Parliament: MPs raise concerns about new Bill that will help poor get legal aid more easily

Changes to the Legal Aid and Advice Act will make it easier for the most vulnerable to get legal help.
Changes to the Legal Aid and Advice Act will make it easier for the most vulnerable to get legal help.ST PHOTO: LIM YAOHUI

SINGAPORE - It will be easier for the most vulnerable to get legal help, through changes to the Legal Aid and Advice Act passed on Monday (Nov 19).

But during Monday's Parliament sitting, several MPs expressed concern that some individuals would still fall through the cracks.

The changes, in a nutshell, simplify the criteria for legal aid and allow those who fail the means test to get access to help.

In line with criteria for other social support schemes, applicants will be assessed based on their household's per capita income, the annual value of their home, as well as their savings and investments.

This is intended to simplify and shorten the application process for legal aid, as applicants would no longer need to provide proof of having met certain criteria.

The proposals also give the Law Minister the chance to grant aid to applicants who do not satisfy the means criteria, if the minister thinks it is just and proper to do so.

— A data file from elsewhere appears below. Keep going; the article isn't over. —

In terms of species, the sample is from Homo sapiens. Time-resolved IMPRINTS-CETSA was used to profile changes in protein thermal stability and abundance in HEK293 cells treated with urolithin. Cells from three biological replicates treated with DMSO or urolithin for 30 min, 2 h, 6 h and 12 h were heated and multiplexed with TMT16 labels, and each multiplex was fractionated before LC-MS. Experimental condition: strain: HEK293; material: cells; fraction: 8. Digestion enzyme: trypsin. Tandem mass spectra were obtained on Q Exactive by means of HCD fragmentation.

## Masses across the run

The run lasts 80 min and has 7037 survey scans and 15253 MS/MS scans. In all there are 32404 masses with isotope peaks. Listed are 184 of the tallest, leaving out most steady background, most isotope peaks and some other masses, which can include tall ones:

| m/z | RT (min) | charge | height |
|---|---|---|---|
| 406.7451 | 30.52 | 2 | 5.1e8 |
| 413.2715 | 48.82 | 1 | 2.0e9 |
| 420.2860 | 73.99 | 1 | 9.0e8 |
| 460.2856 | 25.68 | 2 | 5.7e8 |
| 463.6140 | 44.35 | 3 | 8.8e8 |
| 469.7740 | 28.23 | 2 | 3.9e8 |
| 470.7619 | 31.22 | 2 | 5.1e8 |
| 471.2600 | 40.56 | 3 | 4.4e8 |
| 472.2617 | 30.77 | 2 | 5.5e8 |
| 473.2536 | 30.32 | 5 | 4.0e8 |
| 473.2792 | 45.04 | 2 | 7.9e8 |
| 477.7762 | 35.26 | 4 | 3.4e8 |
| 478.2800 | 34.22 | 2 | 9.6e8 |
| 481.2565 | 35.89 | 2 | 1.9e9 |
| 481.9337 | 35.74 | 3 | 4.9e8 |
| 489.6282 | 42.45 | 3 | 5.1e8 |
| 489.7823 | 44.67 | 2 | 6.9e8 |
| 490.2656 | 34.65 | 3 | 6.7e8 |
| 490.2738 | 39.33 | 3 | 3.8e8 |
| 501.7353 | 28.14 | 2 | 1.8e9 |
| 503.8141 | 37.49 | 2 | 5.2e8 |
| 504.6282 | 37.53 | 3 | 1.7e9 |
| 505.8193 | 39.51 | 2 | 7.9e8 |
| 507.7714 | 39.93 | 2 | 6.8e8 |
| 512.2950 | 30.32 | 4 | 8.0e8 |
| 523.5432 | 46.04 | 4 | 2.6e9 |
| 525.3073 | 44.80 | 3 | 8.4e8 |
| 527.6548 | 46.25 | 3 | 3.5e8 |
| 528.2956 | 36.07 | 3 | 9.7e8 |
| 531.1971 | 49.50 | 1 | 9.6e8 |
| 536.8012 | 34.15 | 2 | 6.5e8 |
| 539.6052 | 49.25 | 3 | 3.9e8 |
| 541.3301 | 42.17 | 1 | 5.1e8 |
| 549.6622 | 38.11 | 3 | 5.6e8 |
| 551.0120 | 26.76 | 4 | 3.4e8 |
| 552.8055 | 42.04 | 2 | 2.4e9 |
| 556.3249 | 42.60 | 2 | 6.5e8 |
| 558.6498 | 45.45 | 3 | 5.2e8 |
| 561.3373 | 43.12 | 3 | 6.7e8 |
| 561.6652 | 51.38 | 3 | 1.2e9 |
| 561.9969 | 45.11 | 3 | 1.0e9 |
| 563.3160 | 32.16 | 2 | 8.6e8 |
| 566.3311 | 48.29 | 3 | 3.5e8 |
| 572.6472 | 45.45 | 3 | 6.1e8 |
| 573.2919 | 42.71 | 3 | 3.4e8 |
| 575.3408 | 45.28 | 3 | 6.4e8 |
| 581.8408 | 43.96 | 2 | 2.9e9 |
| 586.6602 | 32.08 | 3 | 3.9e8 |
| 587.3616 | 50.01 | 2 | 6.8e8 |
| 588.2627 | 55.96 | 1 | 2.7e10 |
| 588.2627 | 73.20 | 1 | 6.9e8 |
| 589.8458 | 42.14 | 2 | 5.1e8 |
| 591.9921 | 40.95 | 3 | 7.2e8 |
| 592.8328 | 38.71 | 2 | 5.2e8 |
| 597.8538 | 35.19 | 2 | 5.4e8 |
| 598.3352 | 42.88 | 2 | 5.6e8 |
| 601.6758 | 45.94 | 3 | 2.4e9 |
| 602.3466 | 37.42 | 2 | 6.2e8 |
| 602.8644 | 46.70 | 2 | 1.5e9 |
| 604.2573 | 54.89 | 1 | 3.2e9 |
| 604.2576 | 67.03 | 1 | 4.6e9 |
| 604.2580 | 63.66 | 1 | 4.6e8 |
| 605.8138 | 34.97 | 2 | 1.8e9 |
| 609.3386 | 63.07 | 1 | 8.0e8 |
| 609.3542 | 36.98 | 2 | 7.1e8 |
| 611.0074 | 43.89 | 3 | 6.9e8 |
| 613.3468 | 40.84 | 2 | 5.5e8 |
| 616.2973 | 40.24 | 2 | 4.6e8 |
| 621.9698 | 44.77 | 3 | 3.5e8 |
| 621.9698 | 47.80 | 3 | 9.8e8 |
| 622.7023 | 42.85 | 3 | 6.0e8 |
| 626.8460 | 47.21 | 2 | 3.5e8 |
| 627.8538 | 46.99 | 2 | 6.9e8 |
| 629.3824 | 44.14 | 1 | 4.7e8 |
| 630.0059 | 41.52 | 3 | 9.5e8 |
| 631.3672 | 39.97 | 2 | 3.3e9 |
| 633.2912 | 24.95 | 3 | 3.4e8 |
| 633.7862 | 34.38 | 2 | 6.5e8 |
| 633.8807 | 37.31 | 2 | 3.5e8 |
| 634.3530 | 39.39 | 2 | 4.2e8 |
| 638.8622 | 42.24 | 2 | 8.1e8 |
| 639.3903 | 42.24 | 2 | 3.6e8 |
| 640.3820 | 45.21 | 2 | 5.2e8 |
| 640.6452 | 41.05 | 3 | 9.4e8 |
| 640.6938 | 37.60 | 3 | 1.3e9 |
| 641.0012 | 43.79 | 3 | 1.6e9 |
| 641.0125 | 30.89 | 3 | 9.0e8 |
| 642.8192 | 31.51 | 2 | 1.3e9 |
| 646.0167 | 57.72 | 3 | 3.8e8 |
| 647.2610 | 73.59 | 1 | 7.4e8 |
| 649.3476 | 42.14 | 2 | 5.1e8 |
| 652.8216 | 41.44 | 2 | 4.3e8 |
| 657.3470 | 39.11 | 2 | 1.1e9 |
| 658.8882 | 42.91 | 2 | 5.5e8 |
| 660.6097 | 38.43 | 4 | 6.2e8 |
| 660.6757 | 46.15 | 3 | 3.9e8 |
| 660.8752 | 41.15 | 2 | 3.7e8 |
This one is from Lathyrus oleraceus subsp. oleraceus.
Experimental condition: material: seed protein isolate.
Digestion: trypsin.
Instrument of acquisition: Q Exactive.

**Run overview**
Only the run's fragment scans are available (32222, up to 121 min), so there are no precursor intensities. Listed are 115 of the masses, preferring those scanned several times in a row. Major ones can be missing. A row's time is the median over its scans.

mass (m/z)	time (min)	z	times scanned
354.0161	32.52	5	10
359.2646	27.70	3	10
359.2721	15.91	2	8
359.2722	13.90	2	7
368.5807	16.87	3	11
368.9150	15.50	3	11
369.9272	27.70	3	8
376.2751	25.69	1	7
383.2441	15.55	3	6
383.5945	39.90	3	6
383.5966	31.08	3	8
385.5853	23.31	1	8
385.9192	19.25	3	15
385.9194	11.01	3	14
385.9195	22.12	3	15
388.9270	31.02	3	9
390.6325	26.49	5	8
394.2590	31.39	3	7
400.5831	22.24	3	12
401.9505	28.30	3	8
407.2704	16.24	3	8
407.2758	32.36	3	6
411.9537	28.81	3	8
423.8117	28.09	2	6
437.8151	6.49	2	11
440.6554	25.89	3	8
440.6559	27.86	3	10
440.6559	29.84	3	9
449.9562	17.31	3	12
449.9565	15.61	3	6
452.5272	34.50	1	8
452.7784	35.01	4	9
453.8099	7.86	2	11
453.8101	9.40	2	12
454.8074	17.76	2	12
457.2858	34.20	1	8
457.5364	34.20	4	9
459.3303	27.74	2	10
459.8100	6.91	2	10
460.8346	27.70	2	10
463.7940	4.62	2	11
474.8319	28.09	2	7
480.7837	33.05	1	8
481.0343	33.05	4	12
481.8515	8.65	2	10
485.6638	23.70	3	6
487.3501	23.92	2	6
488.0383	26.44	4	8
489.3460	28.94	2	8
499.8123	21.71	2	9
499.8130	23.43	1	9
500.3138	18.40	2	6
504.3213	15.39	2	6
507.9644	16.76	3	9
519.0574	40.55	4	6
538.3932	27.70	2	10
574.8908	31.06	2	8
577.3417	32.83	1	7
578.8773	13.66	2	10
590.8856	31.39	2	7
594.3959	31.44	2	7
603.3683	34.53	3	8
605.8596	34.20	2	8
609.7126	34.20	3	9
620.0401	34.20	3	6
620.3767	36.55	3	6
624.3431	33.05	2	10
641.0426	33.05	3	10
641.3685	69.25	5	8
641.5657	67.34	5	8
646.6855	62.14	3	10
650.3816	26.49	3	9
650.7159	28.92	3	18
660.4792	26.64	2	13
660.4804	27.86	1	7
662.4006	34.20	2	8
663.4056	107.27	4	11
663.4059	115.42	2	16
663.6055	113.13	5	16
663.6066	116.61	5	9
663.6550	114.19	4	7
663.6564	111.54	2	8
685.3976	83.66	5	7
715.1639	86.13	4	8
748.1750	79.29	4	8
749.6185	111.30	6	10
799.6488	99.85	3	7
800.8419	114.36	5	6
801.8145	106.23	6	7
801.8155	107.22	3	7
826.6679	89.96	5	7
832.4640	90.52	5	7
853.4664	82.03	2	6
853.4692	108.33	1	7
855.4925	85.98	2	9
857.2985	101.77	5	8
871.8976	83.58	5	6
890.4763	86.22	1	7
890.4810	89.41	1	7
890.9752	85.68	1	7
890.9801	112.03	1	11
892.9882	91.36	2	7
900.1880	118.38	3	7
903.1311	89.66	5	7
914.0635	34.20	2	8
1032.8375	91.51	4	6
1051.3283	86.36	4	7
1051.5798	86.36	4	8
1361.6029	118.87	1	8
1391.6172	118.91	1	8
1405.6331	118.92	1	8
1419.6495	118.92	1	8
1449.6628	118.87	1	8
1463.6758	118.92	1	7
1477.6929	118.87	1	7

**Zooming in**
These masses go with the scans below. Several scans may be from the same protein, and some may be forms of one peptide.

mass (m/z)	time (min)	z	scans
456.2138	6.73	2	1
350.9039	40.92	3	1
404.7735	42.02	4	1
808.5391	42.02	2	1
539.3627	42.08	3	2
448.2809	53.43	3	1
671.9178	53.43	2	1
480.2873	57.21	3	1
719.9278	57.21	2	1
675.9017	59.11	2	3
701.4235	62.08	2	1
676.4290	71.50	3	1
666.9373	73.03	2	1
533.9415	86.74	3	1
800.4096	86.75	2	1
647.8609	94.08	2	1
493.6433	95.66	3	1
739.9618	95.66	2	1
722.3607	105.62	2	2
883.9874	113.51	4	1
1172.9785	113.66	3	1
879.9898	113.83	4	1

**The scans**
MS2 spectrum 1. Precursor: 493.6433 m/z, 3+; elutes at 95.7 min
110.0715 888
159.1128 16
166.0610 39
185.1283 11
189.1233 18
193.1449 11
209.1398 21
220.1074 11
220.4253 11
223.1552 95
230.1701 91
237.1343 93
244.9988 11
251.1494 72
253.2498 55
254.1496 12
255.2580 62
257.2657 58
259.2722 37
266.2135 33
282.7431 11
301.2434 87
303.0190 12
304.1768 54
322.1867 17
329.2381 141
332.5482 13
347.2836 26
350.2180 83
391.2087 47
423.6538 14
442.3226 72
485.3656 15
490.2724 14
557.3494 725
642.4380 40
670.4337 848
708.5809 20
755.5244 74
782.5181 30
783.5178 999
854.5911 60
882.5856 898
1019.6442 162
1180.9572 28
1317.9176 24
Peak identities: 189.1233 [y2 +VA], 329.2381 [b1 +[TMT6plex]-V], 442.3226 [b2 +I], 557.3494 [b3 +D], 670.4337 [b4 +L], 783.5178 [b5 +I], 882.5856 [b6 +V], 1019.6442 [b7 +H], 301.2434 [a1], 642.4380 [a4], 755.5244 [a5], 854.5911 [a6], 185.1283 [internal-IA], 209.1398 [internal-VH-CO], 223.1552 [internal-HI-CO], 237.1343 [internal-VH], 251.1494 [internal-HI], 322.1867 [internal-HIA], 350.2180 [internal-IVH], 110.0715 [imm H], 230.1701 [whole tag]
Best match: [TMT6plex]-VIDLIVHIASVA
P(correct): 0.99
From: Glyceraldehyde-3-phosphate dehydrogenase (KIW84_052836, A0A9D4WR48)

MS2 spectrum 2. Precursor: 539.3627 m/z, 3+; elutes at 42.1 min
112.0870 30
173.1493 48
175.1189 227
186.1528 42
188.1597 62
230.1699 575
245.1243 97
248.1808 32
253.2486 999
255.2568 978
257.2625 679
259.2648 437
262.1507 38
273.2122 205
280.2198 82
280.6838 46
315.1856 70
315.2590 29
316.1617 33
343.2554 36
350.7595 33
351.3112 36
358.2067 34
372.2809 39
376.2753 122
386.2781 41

But Mr Gan Thiam Poh (Ang Mo Kio GRC), one of eight MPs who spoke on the Bill, was concerned that the use of household income would disadvantage applicants who support family members living elsewhere.

Senior Minister of State for Law Edwin Tong replied that such arrangements would not be considered as "family relationships can be complex and diverse".

 

"The government is not privy to the family dynamics in each situation, and so it's best at this stage to use the household income as the best proxy for family support," he said.

Doing so, he added, is also more convenient as applicants do not have to provide information on family members and the extent of their relationships.

Mr Louis Ng (Nee Soon GRC) and Ms Rahayu Mahzam (Jurong GRC) also asked if more people could qualify for legal aid.

The ministry has said the qualifying limit for the new means criteria, to be set later, will be such that there will be no material impact on the number of households eligible for legal aid, which is around the lowest 25 per cent of households here.

Mr Tong said his ministry regularly reviews the means test for civil legal aid to ensure it remains affordable. But, he added: "Legal aid is targeted and given only to those with limited means as it has to be, because we have limited resources and we need to be prudent about how we allocate them."

He also assured MPs that the Law Minister would have the flexibility to grant deserving applicants if it were "just and proper to do so" - a move he said would achieve greater equity overall. This would be on a case-by-case basis, he said.

Some MPs, like Mr Gan, asked what applicants could do if their requests for help were rejected. Mr Tong said those who have extenuating circumstances can raise them to the Law Minister, but the procedural steps for such an "appeal" are still being worked out.

Mr Henry Kwek (Nee Soon GRC) also asked if permanent residents would be subject to a more stringent set of criteria.

Mr Tong said the criteria would be the same, but PRs would "generally be charged a higher contribution towards the costs incurred for their cases".